Insight into the low activation barrier for ligand binding to T4L L99A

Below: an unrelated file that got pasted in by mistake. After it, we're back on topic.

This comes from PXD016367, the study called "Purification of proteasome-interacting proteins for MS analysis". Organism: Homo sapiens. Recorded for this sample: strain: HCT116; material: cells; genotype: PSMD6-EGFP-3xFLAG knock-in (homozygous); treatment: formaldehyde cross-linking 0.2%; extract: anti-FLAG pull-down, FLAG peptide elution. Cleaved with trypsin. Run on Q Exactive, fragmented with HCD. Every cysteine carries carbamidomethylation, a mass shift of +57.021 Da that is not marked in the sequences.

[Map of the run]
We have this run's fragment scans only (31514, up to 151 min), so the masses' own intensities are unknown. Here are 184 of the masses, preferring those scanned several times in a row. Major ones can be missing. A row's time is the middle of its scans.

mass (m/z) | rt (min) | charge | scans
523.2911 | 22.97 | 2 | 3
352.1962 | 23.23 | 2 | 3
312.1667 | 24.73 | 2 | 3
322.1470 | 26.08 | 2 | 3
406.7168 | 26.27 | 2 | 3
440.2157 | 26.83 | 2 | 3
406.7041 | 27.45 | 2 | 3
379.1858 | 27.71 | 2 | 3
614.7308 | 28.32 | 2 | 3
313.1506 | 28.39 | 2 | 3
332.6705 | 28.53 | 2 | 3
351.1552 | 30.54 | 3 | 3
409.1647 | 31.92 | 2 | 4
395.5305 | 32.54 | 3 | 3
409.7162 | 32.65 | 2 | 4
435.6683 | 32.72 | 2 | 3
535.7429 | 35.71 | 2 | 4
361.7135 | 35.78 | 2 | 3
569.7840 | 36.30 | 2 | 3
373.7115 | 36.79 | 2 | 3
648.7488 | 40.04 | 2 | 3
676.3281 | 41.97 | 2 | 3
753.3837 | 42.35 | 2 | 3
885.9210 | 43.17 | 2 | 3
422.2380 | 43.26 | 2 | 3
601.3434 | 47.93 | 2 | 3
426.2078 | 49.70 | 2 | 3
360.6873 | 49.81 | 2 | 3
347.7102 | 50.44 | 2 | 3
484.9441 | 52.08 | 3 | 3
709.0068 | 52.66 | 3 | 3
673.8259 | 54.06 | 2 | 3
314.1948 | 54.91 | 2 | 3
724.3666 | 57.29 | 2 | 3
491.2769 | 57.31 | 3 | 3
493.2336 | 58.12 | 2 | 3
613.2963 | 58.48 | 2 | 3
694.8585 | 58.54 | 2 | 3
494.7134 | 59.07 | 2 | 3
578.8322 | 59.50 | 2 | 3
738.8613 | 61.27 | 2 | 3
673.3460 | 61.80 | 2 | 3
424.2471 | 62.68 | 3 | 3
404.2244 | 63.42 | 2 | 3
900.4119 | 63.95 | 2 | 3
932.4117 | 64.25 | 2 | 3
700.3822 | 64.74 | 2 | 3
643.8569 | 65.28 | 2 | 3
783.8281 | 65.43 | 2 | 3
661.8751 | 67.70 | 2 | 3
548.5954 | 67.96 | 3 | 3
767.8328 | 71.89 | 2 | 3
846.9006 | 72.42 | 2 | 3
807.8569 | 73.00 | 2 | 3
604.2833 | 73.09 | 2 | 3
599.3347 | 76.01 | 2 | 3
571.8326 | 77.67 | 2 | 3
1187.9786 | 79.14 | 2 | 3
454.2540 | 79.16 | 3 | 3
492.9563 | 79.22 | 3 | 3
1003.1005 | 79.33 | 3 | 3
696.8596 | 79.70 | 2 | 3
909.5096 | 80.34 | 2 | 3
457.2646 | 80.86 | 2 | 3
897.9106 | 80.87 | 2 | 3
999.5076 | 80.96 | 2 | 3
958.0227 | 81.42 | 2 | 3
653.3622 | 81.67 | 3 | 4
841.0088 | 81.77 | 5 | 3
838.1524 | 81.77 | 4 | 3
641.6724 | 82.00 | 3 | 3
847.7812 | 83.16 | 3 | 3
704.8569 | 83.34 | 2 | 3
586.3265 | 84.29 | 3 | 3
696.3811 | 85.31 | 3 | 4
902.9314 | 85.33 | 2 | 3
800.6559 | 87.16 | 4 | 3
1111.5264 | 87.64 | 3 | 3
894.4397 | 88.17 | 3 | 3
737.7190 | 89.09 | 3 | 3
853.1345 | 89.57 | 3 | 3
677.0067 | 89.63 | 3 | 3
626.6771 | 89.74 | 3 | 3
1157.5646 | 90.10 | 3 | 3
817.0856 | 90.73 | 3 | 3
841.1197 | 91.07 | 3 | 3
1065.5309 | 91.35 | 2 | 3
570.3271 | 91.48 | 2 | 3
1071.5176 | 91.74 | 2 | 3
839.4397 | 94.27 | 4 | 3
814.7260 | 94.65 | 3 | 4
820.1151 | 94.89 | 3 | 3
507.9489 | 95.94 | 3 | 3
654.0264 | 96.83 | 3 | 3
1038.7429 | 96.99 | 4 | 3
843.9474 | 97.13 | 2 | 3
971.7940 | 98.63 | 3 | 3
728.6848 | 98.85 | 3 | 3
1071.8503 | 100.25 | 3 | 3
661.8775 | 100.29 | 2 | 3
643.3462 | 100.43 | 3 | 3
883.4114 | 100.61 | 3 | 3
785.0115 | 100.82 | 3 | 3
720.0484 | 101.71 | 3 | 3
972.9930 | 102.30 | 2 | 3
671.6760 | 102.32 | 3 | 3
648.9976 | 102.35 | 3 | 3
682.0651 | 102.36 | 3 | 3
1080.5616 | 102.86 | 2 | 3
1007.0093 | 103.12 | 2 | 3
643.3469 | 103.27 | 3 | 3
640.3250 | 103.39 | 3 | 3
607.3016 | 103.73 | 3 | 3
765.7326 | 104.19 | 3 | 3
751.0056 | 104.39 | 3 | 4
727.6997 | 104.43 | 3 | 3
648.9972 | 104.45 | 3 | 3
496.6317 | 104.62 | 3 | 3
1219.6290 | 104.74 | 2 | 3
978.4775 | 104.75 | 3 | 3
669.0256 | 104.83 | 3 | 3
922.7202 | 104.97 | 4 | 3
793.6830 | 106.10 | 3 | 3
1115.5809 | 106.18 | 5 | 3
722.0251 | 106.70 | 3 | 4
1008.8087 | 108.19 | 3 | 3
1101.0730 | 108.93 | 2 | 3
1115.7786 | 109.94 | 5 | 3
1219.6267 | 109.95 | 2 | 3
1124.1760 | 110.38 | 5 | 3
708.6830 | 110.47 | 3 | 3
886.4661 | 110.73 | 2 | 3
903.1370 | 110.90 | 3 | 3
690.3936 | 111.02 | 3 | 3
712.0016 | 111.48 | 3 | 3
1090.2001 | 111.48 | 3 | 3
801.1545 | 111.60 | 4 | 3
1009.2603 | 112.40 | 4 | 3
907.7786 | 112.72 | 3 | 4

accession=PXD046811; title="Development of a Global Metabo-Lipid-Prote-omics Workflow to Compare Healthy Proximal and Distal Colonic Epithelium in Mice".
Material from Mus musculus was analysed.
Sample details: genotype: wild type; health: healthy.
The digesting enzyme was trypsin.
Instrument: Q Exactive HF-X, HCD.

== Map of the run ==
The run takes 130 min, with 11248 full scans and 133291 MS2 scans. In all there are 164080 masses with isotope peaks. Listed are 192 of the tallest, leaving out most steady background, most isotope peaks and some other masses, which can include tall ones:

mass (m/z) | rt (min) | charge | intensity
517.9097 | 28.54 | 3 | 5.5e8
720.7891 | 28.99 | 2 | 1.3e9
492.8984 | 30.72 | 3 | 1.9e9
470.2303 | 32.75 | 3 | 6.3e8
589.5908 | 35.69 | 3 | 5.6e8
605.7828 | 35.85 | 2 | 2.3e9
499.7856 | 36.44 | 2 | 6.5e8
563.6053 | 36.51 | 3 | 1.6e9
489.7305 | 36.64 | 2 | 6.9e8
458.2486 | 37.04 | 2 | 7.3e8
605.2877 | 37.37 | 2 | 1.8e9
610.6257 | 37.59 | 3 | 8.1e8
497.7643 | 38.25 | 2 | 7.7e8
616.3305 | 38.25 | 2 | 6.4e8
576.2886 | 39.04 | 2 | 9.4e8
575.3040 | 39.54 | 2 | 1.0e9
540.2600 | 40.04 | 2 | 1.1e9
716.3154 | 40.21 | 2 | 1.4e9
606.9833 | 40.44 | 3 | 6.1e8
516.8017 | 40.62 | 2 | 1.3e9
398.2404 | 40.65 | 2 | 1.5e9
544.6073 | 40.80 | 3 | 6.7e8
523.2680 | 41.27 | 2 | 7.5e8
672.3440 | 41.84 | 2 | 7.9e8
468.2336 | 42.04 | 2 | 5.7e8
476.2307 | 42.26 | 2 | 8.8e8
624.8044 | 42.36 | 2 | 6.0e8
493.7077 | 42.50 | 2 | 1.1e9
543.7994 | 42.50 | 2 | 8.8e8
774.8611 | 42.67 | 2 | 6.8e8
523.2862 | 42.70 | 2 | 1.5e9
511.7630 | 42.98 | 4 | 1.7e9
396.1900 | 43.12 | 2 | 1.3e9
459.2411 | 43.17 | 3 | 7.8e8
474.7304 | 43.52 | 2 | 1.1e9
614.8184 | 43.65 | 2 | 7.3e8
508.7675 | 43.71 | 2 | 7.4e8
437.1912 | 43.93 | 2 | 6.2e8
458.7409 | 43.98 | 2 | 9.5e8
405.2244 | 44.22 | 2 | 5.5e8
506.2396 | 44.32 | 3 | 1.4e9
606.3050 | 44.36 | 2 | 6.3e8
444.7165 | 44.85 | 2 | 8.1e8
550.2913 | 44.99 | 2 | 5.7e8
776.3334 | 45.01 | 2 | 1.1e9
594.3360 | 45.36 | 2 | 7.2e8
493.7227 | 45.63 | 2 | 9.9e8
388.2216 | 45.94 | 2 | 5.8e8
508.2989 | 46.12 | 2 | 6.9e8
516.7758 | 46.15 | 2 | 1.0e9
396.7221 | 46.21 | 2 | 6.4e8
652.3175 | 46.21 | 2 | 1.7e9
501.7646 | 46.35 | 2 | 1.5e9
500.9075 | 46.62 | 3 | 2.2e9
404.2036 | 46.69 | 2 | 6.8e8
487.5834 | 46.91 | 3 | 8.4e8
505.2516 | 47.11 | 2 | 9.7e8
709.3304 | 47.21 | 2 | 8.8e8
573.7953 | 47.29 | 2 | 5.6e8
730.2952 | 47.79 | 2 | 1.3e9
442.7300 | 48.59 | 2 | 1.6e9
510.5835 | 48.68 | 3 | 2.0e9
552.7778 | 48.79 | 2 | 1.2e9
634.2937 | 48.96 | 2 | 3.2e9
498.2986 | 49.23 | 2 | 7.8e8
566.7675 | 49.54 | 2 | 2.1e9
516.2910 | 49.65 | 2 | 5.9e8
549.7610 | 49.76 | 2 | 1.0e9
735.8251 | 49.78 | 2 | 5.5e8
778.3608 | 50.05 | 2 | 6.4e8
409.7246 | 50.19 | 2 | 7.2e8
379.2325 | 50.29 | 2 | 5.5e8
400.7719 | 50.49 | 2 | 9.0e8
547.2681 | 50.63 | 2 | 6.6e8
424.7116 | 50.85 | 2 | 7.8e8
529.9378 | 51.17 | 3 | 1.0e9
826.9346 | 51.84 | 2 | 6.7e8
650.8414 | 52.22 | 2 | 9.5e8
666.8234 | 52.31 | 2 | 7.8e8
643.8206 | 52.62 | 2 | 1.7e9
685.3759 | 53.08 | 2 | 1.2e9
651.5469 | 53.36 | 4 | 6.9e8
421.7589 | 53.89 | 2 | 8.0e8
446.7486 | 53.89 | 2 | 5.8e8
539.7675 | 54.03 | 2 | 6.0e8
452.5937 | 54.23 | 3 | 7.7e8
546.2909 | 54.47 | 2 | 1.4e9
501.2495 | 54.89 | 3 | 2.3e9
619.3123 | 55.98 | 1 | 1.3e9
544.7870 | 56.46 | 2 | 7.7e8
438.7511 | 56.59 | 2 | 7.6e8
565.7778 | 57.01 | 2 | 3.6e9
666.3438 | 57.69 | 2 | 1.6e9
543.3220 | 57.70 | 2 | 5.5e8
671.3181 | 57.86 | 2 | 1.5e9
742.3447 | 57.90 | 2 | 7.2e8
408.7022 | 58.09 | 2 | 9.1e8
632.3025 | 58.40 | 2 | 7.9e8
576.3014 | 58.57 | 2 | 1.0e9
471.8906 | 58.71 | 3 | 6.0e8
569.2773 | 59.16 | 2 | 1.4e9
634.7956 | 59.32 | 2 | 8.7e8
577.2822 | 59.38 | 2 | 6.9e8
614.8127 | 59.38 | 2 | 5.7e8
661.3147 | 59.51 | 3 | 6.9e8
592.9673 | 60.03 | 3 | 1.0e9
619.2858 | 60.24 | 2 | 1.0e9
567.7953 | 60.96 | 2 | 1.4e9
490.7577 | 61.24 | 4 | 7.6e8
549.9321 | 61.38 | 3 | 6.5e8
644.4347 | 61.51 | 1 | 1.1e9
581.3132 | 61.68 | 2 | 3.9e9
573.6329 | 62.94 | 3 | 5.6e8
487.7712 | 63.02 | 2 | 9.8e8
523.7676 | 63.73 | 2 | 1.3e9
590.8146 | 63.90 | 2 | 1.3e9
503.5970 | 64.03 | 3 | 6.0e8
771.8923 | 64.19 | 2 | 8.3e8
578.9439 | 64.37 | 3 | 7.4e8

The fact that benzene is able to rapidly bind to T4L L99A is consistent with a low activation barrier. The activation free energy ΔG* is not readily available from experimental data, as the temperature dependencies of measured rate constants provide only an estimate of the activation enthalpy ΔH* [28]. By assuming a diffusion controlled ligand-protein binding rate of ~109 s-1M-1, and comparing this value with the experimentally measured kon ~ 106 s-1M-1 rate, Feher et. al. estimated the free energy barrier for binding to be relatively small, 4–5 kcal/mol (6.5 to 8.5 RT) [8]. Consequently, the barrier for the unbinding process, , can be calculated to be ~8–9 kcal/mol (13–15 RT), based on ΔG0binding = -4.2 kcal/mol (Table 1). The MD simulations are also consistent with a small barrier as the observed binding rates are faster than the experimentally measured ones, even after accounting for the faster diffusion constant of the TIP3P-modeled water used here. The unbinding activation barrier can be estimated from the MD simulations using the relation [29], where the transition path time τTPT is the time required for benzene to transition from the cavity to the unbound form. Note that τTPT is obtained from simulation while koff can be measured experimentally or estimated by simulation. Values of τTPT have been quantified directly from the six binding trajectories. In this approach, a benzene molecule was considered to be bound to T4L L99A if any of its carbon atoms was less than 0.38 nm from the Ala 99 Cβ position and, conversely, unbound when every carbon atom was greater than 0.6 nm from the Ala 99 Cβ. Based on this criterion, τTPT values for the six trajectories vary from 0.2 to 24 ns with an average of 7 ns. Using this average value along with an experimental value for koff of 0.95x103 s-1 [8], = 11.9 RT was estimated, in agreement with the barrier obtained from the analysis of Feher et al. The small value of ~5 RT, that is estimated from , further emphasizes the small activation barrier to binding. In the above analysis barriers were estimated assuming a single binding pathway but the conclusion regarding small barriers will hold for the multiple paths as each of them occurred spontaneously during the simulations.